6. Avoid Taking Midday Naps
It might make sense to take a quick nap when the after-lunch grogginess gets to you, but naps can make it more difficult for you to fall asleep at night. Because you've already rested during the day, you'll likely feel more awake around your normal bedtime. This will throw off your sleep schedule and can carry over to subsequent days as well.
That being said, this isn’t the case for everyone. Some people can enjoy daytime naps and still go to sleep at their usual time. Lucky them! But if you are trying to go to bed earlier, it might be wise to avoid napping.
7. Have Consistent Mealtimes
The timing of when you eat as well as the quantity of food you eat can also have an impact on your circadian rhythm and sleep patterns. Besides having a regular bedtime, pay attention to your mealtimes as well. In both cases, day-to-day consistency is key. Don’t skip breakfast, and don’t eat a lot late at night.
8. Avoid Drinking Excess Caffeine and Alcohol
Caffeine and alcohol can greatly disrupt your sleep, which disrupts your circadian rhythm as well. Avoid drinking caffeinated drinks—particularly within six hours before bed. Although having a glass of wine can make you feel relaxed and help you fall asleep more easily, the alcohol can work against you by reducing rapid eye movement (REM) sleep, which is widely considered the most restorative phase of sleep.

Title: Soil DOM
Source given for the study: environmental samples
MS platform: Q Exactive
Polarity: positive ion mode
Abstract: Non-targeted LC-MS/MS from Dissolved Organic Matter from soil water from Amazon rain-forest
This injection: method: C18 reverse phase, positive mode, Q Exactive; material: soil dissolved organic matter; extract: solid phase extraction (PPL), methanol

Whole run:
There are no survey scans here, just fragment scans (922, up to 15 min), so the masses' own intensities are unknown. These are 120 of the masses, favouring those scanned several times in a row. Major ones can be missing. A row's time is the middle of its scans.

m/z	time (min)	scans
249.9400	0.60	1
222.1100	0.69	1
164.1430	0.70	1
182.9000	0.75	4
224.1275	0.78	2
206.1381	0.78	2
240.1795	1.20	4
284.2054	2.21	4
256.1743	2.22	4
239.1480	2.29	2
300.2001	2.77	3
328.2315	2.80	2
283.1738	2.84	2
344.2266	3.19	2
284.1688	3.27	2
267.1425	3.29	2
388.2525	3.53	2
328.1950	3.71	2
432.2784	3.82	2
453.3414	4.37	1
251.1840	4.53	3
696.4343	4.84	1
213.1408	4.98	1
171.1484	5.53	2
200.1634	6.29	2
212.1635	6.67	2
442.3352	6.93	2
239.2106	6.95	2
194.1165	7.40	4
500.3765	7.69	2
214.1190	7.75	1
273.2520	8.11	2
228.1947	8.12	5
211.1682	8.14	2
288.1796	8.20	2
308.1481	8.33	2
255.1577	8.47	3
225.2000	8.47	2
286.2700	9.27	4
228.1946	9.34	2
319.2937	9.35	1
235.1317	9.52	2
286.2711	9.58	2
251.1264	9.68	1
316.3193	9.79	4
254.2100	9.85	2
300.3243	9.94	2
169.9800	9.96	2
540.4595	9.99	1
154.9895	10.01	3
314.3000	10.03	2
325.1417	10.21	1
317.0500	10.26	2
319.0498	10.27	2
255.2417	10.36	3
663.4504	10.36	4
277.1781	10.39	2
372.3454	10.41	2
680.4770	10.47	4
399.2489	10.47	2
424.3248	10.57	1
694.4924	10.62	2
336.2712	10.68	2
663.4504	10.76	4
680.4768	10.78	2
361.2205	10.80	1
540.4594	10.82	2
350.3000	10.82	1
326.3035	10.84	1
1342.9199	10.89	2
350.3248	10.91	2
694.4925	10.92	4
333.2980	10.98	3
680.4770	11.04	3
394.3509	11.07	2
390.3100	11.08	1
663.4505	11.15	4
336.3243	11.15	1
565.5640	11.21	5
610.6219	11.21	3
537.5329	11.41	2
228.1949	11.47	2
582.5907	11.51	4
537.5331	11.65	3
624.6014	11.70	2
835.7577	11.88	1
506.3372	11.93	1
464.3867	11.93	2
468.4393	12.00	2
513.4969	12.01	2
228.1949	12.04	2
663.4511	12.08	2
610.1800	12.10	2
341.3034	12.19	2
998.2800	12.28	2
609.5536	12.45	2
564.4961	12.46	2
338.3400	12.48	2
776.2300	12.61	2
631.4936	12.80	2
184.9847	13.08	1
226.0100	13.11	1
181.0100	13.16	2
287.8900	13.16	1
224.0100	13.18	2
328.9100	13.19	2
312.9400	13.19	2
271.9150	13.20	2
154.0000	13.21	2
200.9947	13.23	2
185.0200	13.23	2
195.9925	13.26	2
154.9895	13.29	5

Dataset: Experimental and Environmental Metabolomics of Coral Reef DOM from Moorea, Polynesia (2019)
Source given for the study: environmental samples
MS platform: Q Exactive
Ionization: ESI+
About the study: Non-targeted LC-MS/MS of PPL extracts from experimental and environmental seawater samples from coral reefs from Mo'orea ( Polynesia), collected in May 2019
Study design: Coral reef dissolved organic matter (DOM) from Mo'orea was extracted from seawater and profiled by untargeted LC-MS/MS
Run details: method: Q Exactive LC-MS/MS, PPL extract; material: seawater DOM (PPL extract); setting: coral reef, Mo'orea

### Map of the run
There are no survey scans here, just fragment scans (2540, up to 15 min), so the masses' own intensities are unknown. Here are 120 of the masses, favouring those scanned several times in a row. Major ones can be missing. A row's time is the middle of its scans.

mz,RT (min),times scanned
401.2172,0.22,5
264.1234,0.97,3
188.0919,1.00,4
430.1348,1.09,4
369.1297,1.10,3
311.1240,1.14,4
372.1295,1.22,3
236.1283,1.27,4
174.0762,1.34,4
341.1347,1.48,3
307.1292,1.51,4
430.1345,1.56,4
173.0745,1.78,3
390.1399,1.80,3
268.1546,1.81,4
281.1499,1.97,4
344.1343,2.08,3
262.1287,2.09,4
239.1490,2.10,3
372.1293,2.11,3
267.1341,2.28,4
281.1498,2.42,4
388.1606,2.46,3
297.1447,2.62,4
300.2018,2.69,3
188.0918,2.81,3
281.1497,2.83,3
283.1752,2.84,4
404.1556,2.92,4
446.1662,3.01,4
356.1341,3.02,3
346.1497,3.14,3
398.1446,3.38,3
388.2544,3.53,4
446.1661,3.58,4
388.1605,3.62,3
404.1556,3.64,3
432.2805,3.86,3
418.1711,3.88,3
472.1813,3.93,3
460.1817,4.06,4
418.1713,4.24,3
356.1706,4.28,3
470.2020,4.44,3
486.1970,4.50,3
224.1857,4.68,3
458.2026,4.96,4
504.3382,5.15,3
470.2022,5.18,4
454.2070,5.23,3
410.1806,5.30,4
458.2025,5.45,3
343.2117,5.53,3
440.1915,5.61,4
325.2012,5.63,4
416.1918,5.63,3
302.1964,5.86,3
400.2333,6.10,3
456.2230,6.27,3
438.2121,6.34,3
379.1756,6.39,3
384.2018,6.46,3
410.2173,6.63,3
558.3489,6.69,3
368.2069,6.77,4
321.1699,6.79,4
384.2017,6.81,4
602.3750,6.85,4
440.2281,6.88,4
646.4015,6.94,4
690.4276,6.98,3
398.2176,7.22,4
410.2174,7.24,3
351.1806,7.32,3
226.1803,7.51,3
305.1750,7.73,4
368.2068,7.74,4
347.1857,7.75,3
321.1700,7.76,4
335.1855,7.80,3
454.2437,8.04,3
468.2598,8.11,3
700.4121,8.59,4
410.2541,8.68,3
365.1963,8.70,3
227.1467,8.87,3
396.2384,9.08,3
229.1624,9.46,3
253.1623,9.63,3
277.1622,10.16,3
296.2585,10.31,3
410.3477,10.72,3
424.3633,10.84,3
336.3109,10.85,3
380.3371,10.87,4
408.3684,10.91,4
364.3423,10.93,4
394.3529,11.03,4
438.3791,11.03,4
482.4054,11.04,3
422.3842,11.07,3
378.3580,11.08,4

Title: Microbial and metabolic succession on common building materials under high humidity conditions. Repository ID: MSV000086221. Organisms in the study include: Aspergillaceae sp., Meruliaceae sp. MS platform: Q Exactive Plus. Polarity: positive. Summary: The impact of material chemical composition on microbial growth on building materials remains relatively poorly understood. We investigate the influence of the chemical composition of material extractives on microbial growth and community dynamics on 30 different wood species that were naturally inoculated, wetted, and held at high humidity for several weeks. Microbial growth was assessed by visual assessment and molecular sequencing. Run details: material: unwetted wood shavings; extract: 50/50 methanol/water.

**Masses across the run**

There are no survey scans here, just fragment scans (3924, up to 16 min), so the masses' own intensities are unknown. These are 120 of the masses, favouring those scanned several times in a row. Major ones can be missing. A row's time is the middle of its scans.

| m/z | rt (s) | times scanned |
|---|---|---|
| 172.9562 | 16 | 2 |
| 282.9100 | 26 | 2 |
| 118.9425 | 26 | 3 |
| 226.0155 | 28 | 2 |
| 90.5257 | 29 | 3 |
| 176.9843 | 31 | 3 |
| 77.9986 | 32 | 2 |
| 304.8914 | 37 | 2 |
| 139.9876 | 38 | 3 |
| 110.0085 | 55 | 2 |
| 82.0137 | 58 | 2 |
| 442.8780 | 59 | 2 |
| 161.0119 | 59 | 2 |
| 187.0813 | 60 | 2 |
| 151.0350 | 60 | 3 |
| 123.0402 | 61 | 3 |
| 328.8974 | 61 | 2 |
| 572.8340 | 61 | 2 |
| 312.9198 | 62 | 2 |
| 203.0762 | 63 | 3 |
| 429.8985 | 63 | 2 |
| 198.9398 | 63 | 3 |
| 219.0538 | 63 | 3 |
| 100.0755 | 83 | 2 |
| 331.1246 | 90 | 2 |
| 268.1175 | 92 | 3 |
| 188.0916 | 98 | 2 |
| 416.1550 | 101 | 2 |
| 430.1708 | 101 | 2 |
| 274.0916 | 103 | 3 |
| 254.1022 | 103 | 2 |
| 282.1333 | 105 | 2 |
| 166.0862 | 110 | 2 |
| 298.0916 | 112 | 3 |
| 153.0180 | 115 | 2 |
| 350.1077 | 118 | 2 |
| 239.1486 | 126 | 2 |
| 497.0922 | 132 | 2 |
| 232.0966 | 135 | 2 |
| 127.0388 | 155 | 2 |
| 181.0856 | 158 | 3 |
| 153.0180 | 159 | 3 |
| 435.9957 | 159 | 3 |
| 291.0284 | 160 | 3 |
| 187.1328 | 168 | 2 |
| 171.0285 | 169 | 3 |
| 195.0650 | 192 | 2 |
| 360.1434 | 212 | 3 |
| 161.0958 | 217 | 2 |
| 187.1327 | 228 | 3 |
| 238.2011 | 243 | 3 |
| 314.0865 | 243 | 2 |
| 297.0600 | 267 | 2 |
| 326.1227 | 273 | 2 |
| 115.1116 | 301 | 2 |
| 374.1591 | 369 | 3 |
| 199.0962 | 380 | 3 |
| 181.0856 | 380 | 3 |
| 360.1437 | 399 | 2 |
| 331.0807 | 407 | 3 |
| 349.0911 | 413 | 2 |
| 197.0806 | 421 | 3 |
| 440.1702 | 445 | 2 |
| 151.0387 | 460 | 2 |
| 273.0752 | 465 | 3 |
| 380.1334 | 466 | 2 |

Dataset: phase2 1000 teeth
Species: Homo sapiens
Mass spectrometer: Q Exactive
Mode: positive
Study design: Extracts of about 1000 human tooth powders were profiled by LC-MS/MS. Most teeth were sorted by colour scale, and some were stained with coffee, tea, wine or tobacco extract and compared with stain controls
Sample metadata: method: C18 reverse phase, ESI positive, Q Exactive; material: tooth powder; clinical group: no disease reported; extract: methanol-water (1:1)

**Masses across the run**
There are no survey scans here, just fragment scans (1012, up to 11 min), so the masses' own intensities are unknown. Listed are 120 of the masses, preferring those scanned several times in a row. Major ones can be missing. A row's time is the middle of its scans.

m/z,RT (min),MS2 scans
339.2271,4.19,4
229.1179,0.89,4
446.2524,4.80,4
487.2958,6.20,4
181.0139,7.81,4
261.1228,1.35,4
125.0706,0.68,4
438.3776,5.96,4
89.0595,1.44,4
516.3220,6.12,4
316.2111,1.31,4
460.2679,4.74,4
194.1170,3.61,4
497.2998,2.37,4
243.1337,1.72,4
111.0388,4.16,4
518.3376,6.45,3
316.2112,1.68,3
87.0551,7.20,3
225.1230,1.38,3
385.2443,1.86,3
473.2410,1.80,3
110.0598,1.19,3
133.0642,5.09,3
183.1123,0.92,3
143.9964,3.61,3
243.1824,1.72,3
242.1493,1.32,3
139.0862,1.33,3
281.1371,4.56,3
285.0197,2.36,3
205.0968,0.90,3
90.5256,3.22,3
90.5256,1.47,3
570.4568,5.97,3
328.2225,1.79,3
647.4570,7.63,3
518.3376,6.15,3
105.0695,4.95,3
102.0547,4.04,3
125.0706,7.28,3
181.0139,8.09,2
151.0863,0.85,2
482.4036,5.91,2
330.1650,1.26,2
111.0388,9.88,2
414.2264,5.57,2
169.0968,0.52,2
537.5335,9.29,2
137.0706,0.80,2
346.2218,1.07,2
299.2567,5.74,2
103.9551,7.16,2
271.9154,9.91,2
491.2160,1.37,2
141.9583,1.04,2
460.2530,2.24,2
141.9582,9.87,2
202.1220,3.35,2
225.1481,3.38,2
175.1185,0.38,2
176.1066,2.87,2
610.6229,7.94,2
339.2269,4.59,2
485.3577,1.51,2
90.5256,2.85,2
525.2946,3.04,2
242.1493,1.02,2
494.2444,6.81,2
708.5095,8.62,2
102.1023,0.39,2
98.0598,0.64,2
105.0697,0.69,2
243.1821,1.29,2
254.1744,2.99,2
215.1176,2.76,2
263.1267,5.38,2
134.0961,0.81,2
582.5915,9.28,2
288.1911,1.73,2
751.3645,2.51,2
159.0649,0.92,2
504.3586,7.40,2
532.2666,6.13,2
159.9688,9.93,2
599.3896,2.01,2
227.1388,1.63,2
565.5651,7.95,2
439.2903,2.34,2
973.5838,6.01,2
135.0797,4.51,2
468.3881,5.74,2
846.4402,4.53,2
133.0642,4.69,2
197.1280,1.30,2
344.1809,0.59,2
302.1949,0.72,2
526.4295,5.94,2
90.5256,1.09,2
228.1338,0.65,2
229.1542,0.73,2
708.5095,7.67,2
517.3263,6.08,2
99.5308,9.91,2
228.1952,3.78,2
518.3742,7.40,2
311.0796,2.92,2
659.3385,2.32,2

This content is accurate and true to the best of the author’s knowledge and does not substitute for diagnosis, prognosis, treatment, prescription, and/or dietary advice from a licensed health professional. Drugs, supplements, and natural remedies may have dangerous side effects. If pregnant or nursing, consult with a qualified provider on an individual basis. Seek immediate help if you are experiencing a medical emergency.
RTalloni on August 31, 2018:
Just taking the time to think about the need to follow these tips is a good start but you've provided an easy guide to help people regain a good sleep/wake schedule.